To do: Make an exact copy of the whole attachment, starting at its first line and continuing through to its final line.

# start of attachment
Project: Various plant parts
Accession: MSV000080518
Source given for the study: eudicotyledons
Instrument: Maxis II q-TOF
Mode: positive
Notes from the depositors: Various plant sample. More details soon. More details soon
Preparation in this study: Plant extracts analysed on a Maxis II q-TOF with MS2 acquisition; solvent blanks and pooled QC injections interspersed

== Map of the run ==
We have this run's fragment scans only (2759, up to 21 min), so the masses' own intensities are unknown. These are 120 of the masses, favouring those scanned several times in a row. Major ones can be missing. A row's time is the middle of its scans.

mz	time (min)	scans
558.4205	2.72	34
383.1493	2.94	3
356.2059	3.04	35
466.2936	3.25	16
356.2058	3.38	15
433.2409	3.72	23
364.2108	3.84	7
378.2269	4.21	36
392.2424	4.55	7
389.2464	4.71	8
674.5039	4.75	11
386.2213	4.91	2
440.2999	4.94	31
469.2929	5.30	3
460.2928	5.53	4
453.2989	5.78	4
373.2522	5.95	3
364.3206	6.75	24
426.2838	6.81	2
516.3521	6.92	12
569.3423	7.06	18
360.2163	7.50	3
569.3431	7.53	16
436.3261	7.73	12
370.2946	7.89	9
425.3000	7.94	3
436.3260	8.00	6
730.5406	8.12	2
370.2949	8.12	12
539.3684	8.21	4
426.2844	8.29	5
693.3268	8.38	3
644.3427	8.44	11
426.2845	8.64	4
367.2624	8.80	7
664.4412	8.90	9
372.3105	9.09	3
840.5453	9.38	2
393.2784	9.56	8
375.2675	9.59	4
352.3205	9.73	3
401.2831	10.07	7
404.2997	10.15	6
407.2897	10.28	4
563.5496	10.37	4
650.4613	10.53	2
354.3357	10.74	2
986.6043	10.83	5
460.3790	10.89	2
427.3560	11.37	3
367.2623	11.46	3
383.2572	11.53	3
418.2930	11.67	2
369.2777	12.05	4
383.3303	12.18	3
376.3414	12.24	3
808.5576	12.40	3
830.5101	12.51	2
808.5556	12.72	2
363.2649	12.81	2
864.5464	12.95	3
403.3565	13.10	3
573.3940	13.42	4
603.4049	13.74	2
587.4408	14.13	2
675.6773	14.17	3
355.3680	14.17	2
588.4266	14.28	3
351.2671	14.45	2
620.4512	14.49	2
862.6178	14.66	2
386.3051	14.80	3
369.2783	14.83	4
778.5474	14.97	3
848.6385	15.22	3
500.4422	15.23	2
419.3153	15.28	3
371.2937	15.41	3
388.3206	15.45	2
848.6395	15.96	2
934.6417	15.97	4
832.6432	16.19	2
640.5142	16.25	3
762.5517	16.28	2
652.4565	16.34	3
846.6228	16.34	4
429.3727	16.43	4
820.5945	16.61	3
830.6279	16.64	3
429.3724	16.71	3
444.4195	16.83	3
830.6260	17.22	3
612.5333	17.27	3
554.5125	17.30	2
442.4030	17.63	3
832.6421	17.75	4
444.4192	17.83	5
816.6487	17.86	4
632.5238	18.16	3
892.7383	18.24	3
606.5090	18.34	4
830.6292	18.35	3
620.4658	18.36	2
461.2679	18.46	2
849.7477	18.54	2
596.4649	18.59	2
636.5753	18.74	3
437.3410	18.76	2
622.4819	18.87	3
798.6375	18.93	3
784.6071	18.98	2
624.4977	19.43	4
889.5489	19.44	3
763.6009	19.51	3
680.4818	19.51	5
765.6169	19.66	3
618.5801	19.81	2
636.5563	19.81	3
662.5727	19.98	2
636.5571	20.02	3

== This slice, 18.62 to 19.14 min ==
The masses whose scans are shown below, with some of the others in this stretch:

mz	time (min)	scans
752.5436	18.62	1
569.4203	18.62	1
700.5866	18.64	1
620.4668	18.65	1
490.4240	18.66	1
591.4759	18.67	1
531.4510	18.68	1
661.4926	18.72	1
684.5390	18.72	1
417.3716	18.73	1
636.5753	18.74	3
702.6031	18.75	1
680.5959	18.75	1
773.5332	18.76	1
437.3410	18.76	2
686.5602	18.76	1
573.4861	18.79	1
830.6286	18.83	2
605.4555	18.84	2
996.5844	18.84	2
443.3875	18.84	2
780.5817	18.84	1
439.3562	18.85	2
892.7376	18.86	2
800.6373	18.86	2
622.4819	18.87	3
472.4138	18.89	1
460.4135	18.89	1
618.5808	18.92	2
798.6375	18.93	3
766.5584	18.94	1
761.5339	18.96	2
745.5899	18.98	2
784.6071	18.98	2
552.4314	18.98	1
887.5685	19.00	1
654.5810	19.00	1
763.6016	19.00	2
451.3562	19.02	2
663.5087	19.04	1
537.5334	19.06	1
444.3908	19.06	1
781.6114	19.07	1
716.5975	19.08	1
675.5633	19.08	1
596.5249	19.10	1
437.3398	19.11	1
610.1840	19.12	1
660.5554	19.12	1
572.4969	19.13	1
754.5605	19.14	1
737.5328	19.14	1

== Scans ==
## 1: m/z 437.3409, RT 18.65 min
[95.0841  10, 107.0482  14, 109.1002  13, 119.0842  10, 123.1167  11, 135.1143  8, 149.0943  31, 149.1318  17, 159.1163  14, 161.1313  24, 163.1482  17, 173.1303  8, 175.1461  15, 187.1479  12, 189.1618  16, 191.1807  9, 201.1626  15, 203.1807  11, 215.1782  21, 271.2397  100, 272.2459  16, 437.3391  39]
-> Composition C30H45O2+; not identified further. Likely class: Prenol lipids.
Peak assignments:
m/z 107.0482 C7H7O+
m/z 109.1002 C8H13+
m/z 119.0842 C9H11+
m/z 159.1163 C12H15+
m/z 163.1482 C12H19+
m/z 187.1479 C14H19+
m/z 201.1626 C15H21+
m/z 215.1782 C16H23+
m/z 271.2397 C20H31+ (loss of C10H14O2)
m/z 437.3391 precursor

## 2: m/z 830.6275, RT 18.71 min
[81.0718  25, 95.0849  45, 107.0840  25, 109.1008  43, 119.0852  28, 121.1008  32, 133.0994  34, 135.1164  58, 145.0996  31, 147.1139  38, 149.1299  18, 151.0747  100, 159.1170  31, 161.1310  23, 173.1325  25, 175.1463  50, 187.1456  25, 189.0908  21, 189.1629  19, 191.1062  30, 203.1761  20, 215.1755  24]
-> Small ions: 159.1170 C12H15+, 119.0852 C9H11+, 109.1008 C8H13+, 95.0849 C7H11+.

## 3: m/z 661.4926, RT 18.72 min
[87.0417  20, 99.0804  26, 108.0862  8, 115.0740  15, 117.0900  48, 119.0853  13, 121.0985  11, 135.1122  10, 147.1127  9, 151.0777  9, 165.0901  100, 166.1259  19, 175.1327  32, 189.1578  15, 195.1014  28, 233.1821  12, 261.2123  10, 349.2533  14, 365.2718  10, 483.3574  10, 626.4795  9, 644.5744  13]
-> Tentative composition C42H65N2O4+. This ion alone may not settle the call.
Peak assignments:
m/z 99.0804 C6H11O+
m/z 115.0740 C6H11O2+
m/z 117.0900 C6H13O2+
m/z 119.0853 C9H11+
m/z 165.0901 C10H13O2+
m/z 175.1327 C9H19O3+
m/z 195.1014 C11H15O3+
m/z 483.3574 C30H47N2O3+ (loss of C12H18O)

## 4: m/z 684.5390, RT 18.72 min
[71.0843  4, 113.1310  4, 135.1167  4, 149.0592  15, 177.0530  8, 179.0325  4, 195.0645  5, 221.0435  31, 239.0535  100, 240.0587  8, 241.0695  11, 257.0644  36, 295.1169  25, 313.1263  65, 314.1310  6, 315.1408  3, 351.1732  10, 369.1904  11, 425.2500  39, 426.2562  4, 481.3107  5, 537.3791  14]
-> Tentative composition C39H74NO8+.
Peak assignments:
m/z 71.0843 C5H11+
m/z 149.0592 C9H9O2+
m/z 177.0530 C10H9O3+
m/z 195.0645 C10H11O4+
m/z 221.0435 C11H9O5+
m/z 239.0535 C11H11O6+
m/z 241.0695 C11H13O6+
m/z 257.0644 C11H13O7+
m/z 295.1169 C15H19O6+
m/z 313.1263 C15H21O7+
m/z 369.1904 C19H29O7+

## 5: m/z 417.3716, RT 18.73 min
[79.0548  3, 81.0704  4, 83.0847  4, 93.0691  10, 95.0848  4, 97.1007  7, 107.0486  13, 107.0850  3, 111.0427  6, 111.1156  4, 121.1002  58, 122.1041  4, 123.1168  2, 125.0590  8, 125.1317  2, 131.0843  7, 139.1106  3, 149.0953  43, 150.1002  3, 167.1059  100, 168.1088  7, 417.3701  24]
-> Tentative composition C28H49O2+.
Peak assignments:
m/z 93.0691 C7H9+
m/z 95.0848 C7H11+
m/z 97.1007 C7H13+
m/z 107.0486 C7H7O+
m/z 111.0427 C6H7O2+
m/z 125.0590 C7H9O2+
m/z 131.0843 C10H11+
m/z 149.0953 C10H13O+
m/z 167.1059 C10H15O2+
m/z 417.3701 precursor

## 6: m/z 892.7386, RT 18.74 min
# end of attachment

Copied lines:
Project: Various plant parts
Accession: MSV000080518
Source given for the study: eudicotyledons
Instrument: Maxis II q-TOF
Mode: positive
Notes from the depositors: Various plant sample. More details soon. More details soon
Preparation in this study: Plant extracts analysed on a Maxis II q-TOF with MS2 acquisition; solvent blanks and pooled QC injections interspersed

== Map of the run ==
We have this run's fragment scans only (2759, up to 21 min), so the masses' own intensities are unknown. These are 120 of the masses, favouring those scanned several times in a row. Major ones can be missing. A row's time is the middle of its scans.

mz	time (min)	scans
558.4205	2.72	34
383.1493	2.94	3
356.2059	3.04	35
466.2936	3.25	16
356.2058	3.38	15
433.2409	3.72	23
364.2108	3.84	7
378.2269	4.21	36
392.2424	4.55	7
389.2464	4.71	8
674.5039	4.75	11
386.2213	4.91	2
440.2999	4.94	31
469.2929	5.30	3
460.2928	5.53	4
453.2989	5.78	4
373.2522	5.95	3
364.3206	6.75	24
426.2838	6.81	2
516.3521	6.92	12
569.3423	7.06	18
360.2163	7.50	3
569.3431	7.53	16
436.3261	7.73	12
370.2946	7.89	9
425.3000	7.94	3
436.3260	8.00	6
730.5406	8.12	2
370.2949	8.12	12
539.3684	8.21	4
426.2844	8.29	5
693.3268	8.38	3
644.3427	8.44	11
426.2845	8.64	4
367.2624	8.80	7
664.4412	8.90	9
372.3105	9.09	3
840.5453	9.38	2
393.2784	9.56	8
375.2675	9.59	4
352.3205	9.73	3
401.2831	10.07	7
404.2997	10.15	6
407.2897	10.28	4
563.5496	10.37	4
650.4613	10.53	2
354.3357	10.74	2
986.6043	10.83	5
460.3790	10.89	2
427.3560	11.37	3
367.2623	11.46	3
383.2572	11.53	3
418.2930	11.67	2
369.2777	12.05	4
383.3303	12.18	3
376.3414	12.24	3
808.5576	12.40	3
830.5101	12.51	2
808.5556	12.72	2
363.2649	12.81	2
864.5464	12.95	3
403.3565	13.10	3
573.3940	13.42	4
603.4049	13.74	2
587.4408	14.13	2
675.6773	14.17	3
355.3680	14.17	2
588.4266	14.28	3
351.2671	14.45	2
620.4512	14.49	2
862.6178	14.66	2
386.3051	14.80	3
369.2783	14.83	4
778.5474	14.97	3
848.6385	15.22	3
500.4422	15.23	2
419.3153	15.28	3
371.2937	15.41	3
388.3206	15.45	2
848.6395	15.96	2
934.6417	15.97	4
832.6432	16.19	2
640.5142	16.25	3
762.5517	16.28	2
652.4565	16.34	3
846.6228	16.34	4
429.3727	16.43	4
820.5945	16.61	3
830.6279	16.64	3
429.3724	16.71	3
444.4195	16.83	3
830.6260	17.22	3
612.5333	17.27	3
554.5125	17.30	2
442.4030	17.63	3
832.6421	17.75	4
444.4192	17.83	5
816.6487	17.86	4
632.5238	18.16	3
892.7383	18.24	3
606.5090	18.34	4
830.6292	18.35	3
620.4658	18.36	2
461.2679	18.46	2
849.7477	18.54	2
596.4649	18.59	2
636.5753	18.74	3
437.3410	18.76	2
622.4819	18.87	3
798.6375	18.93	3
784.6071	18.98	2
624.4977	19.43	4
889.5489	19.44	3
763.6009	19.51	3
680.4818	19.51	5
765.6169	19.66	3
618.5801	19.81	2
636.5563	19.81	3
662.5727	19.98	2
636.5571	20.02	3

== This slice, 18.62 to 19.14 min ==
The masses whose scans are shown below, with some of the others in this stretch:

mz	time (min)	scans
752.5436	18.62	1
569.4203	18.62	1
700.5866	18.64	1
620.4668	18.65	1
490.4240	18.66	1
591.4759	18.67	1
531.4510	18.68	1
661.4926	18.72	1
684.5390	18.72	1
417.3716	18.73	1
636.5753	18.74	3
702.6031	18.75	1
680.5959	18.75	1
773.5332	18.76	1
437.3410	18.76	2
686.5602	18.76	1
573.4861	18.79	1
830.6286	18.83	2
605.4555	18.84	2
996.5844	18.84	2
443.3875	18.84	2
780.5817	18.84	1
439.3562	18.85	2
892.7376	18.86	2
800.6373	18.86	2
622.4819	18.87	3
472.4138	18.89	1
460.4135	18.89	1
618.5808	18.92	2
798.6375	18.93	3
766.5584	18.94	1
761.5339	18.96	2
745.5899	18.98	2
784.6071	18.98	2
552.4314	18.98	1
887.5685	19.00	1
654.5810	19.00	1
763.6016	19.00	2
451.3562	19.02	2
663.5087	19.04	1
537.5334	19.06	1
444.3908	19.06	1
781.6114	19.07	1
716.5975	19.08	1
675.5633	19.08	1
596.5249	19.10	1
437.3398	19.11	1
610.1840	19.12	1
660.5554	19.12	1
572.4969	19.13	1
754.5605	19.14	1
737.5328	19.14	1

== Scans ==
## 1: m/z 437.3409, RT 18.65 min
[95.0841  10, 107.0482  14, 109.1002  13, 119.0842  10, 123.1167  11, 135.1143  8, 149.0943  31, 149.1318  17, 159.1163  14, 161.1313  24, 163.1482  17, 173.1303  8, 175.1461  15, 187.1479  12, 189.1618  16, 191.1807  9, 201.1626  15, 203.1807  11, 215.1782  21, 271.2397  100, 272.2459  16, 437.3391  39]
-> Composition C30H45O2+; not identified further. Likely class: Prenol lipids.
Peak assignments:
m/z 107.0482 C7H7O+
m/z 109.1002 C8H13+
m/z 119.0842 C9H11+
m/z 159.1163 C12H15+
m/z 163.1482 C12H19+
m/z 187.1479 C14H19+
m/z 201.1626 C15H21+
m/z 215.1782 C16H23+
m/z 271.2397 C20H31+ (loss of C10H14O2)
m/z 437.3391 precursor

## 2: m/z 830.6275, RT 18.71 min
[81.0718  25, 95.0849  45, 107.0840  25, 109.1008  43, 119.0852  28, 121.1008  32, 133.0994  34, 135.1164  58, 145.0996  31, 147.1139  38, 149.1299  18, 151.0747  100, 159.1170  31, 161.1310  23, 173.1325  25, 175.1463  50, 187.1456  25, 189.0908  21, 189.1629  19, 191.1062  30, 203.1761  20, 215.1755  24]
-> Small ions: 159.1170 C12H15+, 119.0852 C9H11+, 109.1008 C8H13+, 95.0849 C7H11+.

## 3: m/z 661.4926, RT 18.72 min
[87.0417  20, 99.0804  26, 108.0862  8, 115.0740  15, 117.0900  48, 119.0853  13, 121.0985  11, 135.1122  10, 147.1127  9, 151.0777  9, 165.0901  100, 166.1259  19, 175.1327  32, 189.1578  15, 195.1014  28, 233.1821  12, 261.2123  10, 349.2533  14, 365.2718  10, 483.3574  10, 626.4795  9, 644.5744  13]
-> Tentative composition C42H65N2O4+. This ion alone may not settle the call.
Peak assignments:
m/z 99.0804 C6H11O+
m/z 115.0740 C6H11O2+
m/z 117.0900 C6H13O2+
m/z 119.0853 C9H11+
m/z 165.0901 C10H13O2+
m/z 175.1327 C9H19O3+
m/z 195.1014 C11H15O3+
m/z 483.3574 C30H47N2O3+ (loss of C12H18O)

## 4: m/z 684.5390, RT 18.72 min
[71.0843  4, 113.1310  4, 135.1167  4, 149.0592  15, 177.0530  8, 179.0325  4, 195.0645  5, 221.0435  31, 239.0535  100, 240.0587  8, 241.0695  11, 257.0644  36, 295.1169  25, 313.1263  65, 314.1310  6, 315.1408  3, 351.1732  10, 369.1904  11, 425.2500  39, 426.2562  4, 481.3107  5, 537.3791  14]
-> Tentative composition C39H74NO8+.
Peak assignments:
m/z 71.0843 C5H11+
m/z 149.0592 C9H9O2+
m/z 177.0530 C10H9O3+
m/z 195.0645 C10H11O4+
m/z 221.0435 C11H9O5+
m/z 239.0535 C11H11O6+
m/z 241.0695 C11H13O6+
m/z 257.0644 C11H13O7+
m/z 295.1169 C15H19O6+
m/z 313.1263 C15H21O7+
m/z 369.1904 C19H29O7+

## 5: m/z 417.3716, RT 18.73 min
[79.0548  3, 81.0704  4, 83.0847  4, 93.0691  10, 95.0848  4, 97.1007  7, 107.0486  13, 107.0850  3, 111.0427  6, 111.1156  4, 121.1002  58, 122.1041  4, 123.1168  2, 125.0590  8, 125.1317  2, 131.0843  7, 139.1106  3, 149.0953  43, 150.1002  3, 167.1059  100, 168.1088  7, 417.3701  24]
-> Tentative composition C28H49O2+.
Peak assignments:
m/z 93.0691 C7H9+
m/z 95.0848 C7H11+
m/z 97.1007 C7H13+
m/z 107.0486 C7H7O+
m/z 111.0427 C6H7O2+
m/z 125.0590 C7H9O2+
m/z 131.0843 C10H11+
m/z 149.0953 C10H13O+
m/z 167.1059 C10H15O2+
m/z 417.3701 precursor

## 6: m/z 892.7386, RT 18.74 min